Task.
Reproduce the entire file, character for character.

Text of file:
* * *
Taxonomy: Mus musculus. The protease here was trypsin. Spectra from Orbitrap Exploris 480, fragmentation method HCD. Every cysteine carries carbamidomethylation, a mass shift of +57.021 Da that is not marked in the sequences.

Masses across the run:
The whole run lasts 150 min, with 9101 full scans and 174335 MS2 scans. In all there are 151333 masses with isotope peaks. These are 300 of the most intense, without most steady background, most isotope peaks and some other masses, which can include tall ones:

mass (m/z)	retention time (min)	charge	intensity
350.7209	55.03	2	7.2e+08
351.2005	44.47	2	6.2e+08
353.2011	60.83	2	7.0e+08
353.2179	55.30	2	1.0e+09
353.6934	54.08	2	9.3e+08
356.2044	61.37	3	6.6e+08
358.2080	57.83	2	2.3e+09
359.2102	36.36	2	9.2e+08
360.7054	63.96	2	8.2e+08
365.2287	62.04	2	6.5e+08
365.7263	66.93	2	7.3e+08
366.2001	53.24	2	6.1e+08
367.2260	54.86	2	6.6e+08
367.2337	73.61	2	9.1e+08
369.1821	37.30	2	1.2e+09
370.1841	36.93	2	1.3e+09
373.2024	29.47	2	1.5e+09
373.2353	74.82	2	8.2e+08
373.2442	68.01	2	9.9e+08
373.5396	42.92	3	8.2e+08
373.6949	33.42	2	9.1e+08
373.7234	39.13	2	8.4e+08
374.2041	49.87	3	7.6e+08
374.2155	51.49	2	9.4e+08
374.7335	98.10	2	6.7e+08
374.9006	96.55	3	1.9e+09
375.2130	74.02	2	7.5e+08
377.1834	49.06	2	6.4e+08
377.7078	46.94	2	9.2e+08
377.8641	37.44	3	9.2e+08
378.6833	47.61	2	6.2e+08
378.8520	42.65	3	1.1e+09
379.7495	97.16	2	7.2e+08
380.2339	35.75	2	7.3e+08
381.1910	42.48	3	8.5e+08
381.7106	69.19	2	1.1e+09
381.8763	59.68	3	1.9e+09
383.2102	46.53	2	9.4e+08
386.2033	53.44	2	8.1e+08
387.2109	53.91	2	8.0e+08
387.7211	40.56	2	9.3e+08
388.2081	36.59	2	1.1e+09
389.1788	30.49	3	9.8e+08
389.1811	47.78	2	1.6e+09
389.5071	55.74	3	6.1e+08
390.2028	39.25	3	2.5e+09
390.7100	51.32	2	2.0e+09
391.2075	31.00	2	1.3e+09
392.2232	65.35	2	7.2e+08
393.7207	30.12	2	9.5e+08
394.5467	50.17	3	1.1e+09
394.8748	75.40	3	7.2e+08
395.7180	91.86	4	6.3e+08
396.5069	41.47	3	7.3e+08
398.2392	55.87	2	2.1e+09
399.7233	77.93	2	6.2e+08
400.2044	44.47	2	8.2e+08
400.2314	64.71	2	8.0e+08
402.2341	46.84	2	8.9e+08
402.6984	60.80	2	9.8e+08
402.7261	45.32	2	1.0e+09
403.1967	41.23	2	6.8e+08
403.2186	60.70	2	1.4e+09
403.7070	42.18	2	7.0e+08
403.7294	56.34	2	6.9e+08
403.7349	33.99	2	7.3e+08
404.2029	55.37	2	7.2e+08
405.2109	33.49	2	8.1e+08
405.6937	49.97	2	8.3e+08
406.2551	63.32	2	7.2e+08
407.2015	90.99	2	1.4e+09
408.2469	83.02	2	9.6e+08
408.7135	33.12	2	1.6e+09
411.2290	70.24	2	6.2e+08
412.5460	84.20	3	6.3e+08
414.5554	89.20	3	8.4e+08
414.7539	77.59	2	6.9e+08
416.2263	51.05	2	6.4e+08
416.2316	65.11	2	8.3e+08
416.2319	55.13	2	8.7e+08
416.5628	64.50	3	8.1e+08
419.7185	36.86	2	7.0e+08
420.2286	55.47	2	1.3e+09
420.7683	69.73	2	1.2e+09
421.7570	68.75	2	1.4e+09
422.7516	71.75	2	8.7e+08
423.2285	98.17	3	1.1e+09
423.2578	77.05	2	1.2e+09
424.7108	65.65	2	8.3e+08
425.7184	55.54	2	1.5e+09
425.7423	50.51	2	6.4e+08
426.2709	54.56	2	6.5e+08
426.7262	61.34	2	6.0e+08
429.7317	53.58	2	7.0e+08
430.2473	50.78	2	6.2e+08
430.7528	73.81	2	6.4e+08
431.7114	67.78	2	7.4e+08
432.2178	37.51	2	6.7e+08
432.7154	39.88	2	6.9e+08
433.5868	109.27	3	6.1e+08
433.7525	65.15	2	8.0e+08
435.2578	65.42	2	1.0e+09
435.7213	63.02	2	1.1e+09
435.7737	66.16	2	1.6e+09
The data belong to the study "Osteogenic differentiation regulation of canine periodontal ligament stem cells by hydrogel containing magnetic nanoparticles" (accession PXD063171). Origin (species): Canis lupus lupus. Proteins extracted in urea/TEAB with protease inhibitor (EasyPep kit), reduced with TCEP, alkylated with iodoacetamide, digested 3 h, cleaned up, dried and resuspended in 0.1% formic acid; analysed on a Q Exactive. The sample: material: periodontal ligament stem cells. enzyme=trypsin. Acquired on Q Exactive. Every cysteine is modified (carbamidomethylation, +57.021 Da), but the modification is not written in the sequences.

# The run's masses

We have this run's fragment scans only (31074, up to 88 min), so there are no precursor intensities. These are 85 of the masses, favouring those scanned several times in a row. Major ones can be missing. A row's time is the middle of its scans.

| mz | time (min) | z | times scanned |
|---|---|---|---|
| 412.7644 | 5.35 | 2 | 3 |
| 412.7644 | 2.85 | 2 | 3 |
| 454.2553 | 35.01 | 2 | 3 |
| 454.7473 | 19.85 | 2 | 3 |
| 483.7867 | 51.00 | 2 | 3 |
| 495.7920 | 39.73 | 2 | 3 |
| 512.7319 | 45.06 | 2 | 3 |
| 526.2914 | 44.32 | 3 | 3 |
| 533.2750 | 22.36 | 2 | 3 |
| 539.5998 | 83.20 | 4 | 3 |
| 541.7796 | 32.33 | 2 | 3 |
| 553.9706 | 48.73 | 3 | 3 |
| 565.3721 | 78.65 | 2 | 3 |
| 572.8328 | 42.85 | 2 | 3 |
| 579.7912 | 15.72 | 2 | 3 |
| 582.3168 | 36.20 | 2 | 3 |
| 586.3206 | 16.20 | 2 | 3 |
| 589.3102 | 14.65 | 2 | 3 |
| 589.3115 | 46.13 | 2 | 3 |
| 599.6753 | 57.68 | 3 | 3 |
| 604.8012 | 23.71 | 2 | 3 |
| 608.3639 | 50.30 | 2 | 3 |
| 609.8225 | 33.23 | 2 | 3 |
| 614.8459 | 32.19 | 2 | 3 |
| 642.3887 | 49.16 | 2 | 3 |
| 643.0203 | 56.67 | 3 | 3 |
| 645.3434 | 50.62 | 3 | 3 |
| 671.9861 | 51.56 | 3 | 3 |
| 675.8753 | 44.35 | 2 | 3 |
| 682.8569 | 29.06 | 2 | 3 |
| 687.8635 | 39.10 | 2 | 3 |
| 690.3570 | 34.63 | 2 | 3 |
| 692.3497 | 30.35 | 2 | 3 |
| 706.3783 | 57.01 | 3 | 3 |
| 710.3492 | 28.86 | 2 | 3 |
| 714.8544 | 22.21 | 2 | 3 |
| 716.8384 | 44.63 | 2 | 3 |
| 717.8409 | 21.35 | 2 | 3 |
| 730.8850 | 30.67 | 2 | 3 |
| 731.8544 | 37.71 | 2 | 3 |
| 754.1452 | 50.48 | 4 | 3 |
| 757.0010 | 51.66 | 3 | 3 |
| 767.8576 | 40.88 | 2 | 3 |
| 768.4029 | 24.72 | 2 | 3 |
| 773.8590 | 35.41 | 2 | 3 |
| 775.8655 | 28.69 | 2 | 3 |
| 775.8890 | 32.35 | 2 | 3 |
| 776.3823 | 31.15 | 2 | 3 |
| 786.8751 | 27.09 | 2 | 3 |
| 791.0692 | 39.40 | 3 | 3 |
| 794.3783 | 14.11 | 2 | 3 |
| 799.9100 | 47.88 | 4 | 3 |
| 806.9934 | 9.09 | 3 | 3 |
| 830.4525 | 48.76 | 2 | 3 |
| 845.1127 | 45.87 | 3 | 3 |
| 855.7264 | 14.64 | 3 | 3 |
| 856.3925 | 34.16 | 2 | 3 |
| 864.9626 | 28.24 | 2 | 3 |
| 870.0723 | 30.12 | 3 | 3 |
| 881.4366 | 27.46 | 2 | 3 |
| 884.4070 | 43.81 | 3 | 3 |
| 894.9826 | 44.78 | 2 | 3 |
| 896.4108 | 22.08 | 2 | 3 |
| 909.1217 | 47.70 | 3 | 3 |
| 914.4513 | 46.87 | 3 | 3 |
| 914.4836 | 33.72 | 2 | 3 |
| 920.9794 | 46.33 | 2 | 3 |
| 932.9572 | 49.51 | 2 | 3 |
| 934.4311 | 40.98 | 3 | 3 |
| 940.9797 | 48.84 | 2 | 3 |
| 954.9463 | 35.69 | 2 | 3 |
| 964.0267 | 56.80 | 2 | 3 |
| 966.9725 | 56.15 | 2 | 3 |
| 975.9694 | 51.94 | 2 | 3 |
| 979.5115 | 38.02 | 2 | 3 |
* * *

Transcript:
Taxonomy: Mus musculus. The protease here was trypsin. Spectra from Orbitrap Exploris 480, fragmentation method HCD. Every cysteine carries carbamidomethylation, a mass shift of +57.021 Da that is not marked in the sequences.

Masses across the run:
The whole run lasts 150 min, with 9101 full scans and 174335 MS2 scans. In all there are 151333 masses with isotope peaks. These are 300 of the most intense, without most steady background, most isotope peaks and some other masses, which can include tall ones:

mass (m/z)	retention time (min)	charge	intensity
350.7209	55.03	2	7.2e+08
351.2005	44.47	2	6.2e+08
353.2011	60.83	2	7.0e+08
353.2179	55.30	2	1.0e+09
353.6934	54.08	2	9.3e+08
356.2044	61.37	3	6.6e+08
358.2080	57.83	2	2.3e+09
359.2102	36.36	2	9.2e+08
360.7054	63.96	2	8.2e+08
365.2287	62.04	2	6.5e+08
365.7263	66.93	2	7.3e+08
366.2001	53.24	2	6.1e+08
367.2260	54.86	2	6.6e+08
367.2337	73.61	2	9.1e+08
369.1821	37.30	2	1.2e+09
370.1841	36.93	2	1.3e+09
373.2024	29.47	2	1.5e+09
373.2353	74.82	2	8.2e+08
373.2442	68.01	2	9.9e+08
373.5396	42.92	3	8.2e+08
373.6949	33.42	2	9.1e+08
373.7234	39.13	2	8.4e+08
374.2041	49.87	3	7.6e+08
374.2155	51.49	2	9.4e+08
374.7335	98.10	2	6.7e+08
374.9006	96.55	3	1.9e+09
375.2130	74.02	2	7.5e+08
377.1834	49.06	2	6.4e+08
377.7078	46.94	2	9.2e+08
377.8641	37.44	3	9.2e+08
378.6833	47.61	2	6.2e+08
378.8520	42.65	3	1.1e+09
379.7495	97.16	2	7.2e+08
380.2339	35.75	2	7.3e+08
381.1910	42.48	3	8.5e+08
381.7106	69.19	2	1.1e+09
381.8763	59.68	3	1.9e+09
383.2102	46.53	2	9.4e+08
386.2033	53.44	2	8.1e+08
387.2109	53.91	2	8.0e+08
387.7211	40.56	2	9.3e+08
388.2081	36.59	2	1.1e+09
389.1788	30.49	3	9.8e+08
389.1811	47.78	2	1.6e+09
389.5071	55.74	3	6.1e+08
390.2028	39.25	3	2.5e+09
390.7100	51.32	2	2.0e+09
391.2075	31.00	2	1.3e+09
392.2232	65.35	2	7.2e+08
393.7207	30.12	2	9.5e+08
394.5467	50.17	3	1.1e+09
394.8748	75.40	3	7.2e+08
395.7180	91.86	4	6.3e+08
396.5069	41.47	3	7.3e+08
398.2392	55.87	2	2.1e+09
399.7233	77.93	2	6.2e+08
400.2044	44.47	2	8.2e+08
400.2314	64.71	2	8.0e+08
402.2341	46.84	2	8.9e+08
402.6984	60.80	2	9.8e+08
402.7261	45.32	2	1.0e+09
403.1967	41.23	2	6.8e+08
403.2186	60.70	2	1.4e+09
403.7070	42.18	2	7.0e+08
403.7294	56.34	2	6.9e+08
403.7349	33.99	2	7.3e+08
404.2029	55.37	2	7.2e+08
405.2109	33.49	2	8.1e+08
405.6937	49.97	2	8.3e+08
406.2551	63.32	2	7.2e+08
407.2015	90.99	2	1.4e+09
408.2469	83.02	2	9.6e+08
408.7135	33.12	2	1.6e+09
411.2290	70.24	2	6.2e+08
412.5460	84.20	3	6.3e+08
414.5554	89.20	3	8.4e+08
414.7539	77.59	2	6.9e+08
416.2263	51.05	2	6.4e+08
416.2316	65.11	2	8.3e+08
416.2319	55.13	2	8.7e+08
416.5628	64.50	3	8.1e+08
419.7185	36.86	2	7.0e+08
420.2286	55.47	2	1.3e+09
420.7683	69.73	2	1.2e+09
421.7570	68.75	2	1.4e+09
422.7516	71.75	2	8.7e+08
423.2285	98.17	3	1.1e+09
423.2578	77.05	2	1.2e+09
424.7108	65.65	2	8.3e+08
425.7184	55.54	2	1.5e+09
425.7423	50.51	2	6.4e+08
426.2709	54.56	2	6.5e+08
426.7262	61.34	2	6.0e+08
429.7317	53.58	2	7.0e+08
430.2473	50.78	2	6.2e+08
430.7528	73.81	2	6.4e+08
431.7114	67.78	2	7.4e+08
432.2178	37.51	2	6.7e+08
432.7154	39.88	2	6.9e+08
433.5868	109.27	3	6.1e+08
433.7525	65.15	2	8.0e+08
435.2578	65.42	2	1.0e+09
435.7213	63.02	2	1.1e+09
435.7737	66.16	2	1.6e+09
The data belong to the study "Osteogenic differentiation regulation of canine periodontal ligament stem cells by hydrogel containing magnetic nanoparticles" (accession PXD063171). Origin (species): Canis lupus lupus. Proteins extracted in urea/TEAB with protease inhibitor (EasyPep kit), reduced with TCEP, alkylated with iodoacetamide, digested 3 h, cleaned up, dried and resuspended in 0.1% formic acid; analysed on a Q Exactive. The sample: material: periodontal ligament stem cells. enzyme=trypsin. Acquired on Q Exactive. Every cysteine is modified (carbamidomethylation, +57.021 Da), but the modification is not written in the sequences.

# The run's masses

We have this run's fragment scans only (31074, up to 88 min), so there are no precursor intensities. These are 85 of the masses, favouring those scanned several times in a row. Major ones can be missing. A row's time is the middle of its scans.

| mz | time (min) | z | times scanned |
|---|---|---|---|
| 412.7644 | 5.35 | 2 | 3 |
| 412.7644 | 2.85 | 2 | 3 |
| 454.2553 | 35.01 | 2 | 3 |
| 454.7473 | 19.85 | 2 | 3 |
| 483.7867 | 51.00 | 2 | 3 |
| 495.7920 | 39.73 | 2 | 3 |
| 512.7319 | 45.06 | 2 | 3 |
| 526.2914 | 44.32 | 3 | 3 |
| 533.2750 | 22.36 | 2 | 3 |
| 539.5998 | 83.20 | 4 | 3 |
| 541.7796 | 32.33 | 2 | 3 |
| 553.9706 | 48.73 | 3 | 3 |
| 565.3721 | 78.65 | 2 | 3 |
| 572.8328 | 42.85 | 2 | 3 |
| 579.7912 | 15.72 | 2 | 3 |
| 582.3168 | 36.20 | 2 | 3 |
| 586.3206 | 16.20 | 2 | 3 |
| 589.3102 | 14.65 | 2 | 3 |
| 589.3115 | 46.13 | 2 | 3 |
| 599.6753 | 57.68 | 3 | 3 |
| 604.8012 | 23.71 | 2 | 3 |
| 608.3639 | 50.30 | 2 | 3 |
| 609.8225 | 33.23 | 2 | 3 |
| 614.8459 | 32.19 | 2 | 3 |
| 642.3887 | 49.16 | 2 | 3 |
| 643.0203 | 56.67 | 3 | 3 |
| 645.3434 | 50.62 | 3 | 3 |
| 671.9861 | 51.56 | 3 | 3 |
| 675.8753 | 44.35 | 2 | 3 |
| 682.8569 | 29.06 | 2 | 3 |
| 687.8635 | 39.10 | 2 | 3 |
| 690.3570 | 34.63 | 2 | 3 |
| 692.3497 | 30.35 | 2 | 3 |
| 706.3783 | 57.01 | 3 | 3 |
| 710.3492 | 28.86 | 2 | 3 |
| 714.8544 | 22.21 | 2 | 3 |
| 716.8384 | 44.63 | 2 | 3 |
| 717.8409 | 21.35 | 2 | 3 |
| 730.8850 | 30.67 | 2 | 3 |
| 731.8544 | 37.71 | 2 | 3 |
| 754.1452 | 50.48 | 4 | 3 |
| 757.0010 | 51.66 | 3 | 3 |
| 767.8576 | 40.88 | 2 | 3 |
| 768.4029 | 24.72 | 2 | 3 |
| 773.8590 | 35.41 | 2 | 3 |
| 775.8655 | 28.69 | 2 | 3 |
| 775.8890 | 32.35 | 2 | 3 |
| 776.3823 | 31.15 | 2 | 3 |
| 786.8751 | 27.09 | 2 | 3 |
| 791.0692 | 39.40 | 3 | 3 |
| 794.3783 | 14.11 | 2 | 3 |
| 799.9100 | 47.88 | 4 | 3 |
| 806.9934 | 9.09 | 3 | 3 |
| 830.4525 | 48.76 | 2 | 3 |
| 845.1127 | 45.87 | 3 | 3 |
| 855.7264 | 14.64 | 3 | 3 |
| 856.3925 | 34.16 | 2 | 3 |
| 864.9626 | 28.24 | 2 | 3 |
| 870.0723 | 30.12 | 3 | 3 |
| 881.4366 | 27.46 | 2 | 3 |
| 884.4070 | 43.81 | 3 | 3 |
| 894.9826 | 44.78 | 2 | 3 |
| 896.4108 | 22.08 | 2 | 3 |
| 909.1217 | 47.70 | 3 | 3 |
| 914.4513 | 46.87 | 3 | 3 |
| 914.4836 | 33.72 | 2 | 3 |
| 920.9794 | 46.33 | 2 | 3 |
| 932.9572 | 49.51 | 2 | 3 |
| 934.4311 | 40.98 | 3 | 3 |
| 940.9797 | 48.84 | 2 | 3 |
| 954.9463 | 35.69 | 2 | 3 |
| 964.0267 | 56.80 | 2 | 3 |
| 966.9725 | 56.15 | 2 | 3 |
| 975.9694 | 51.94 | 2 | 3 |
| 979.5115 | 38.02 | 2 | 3 |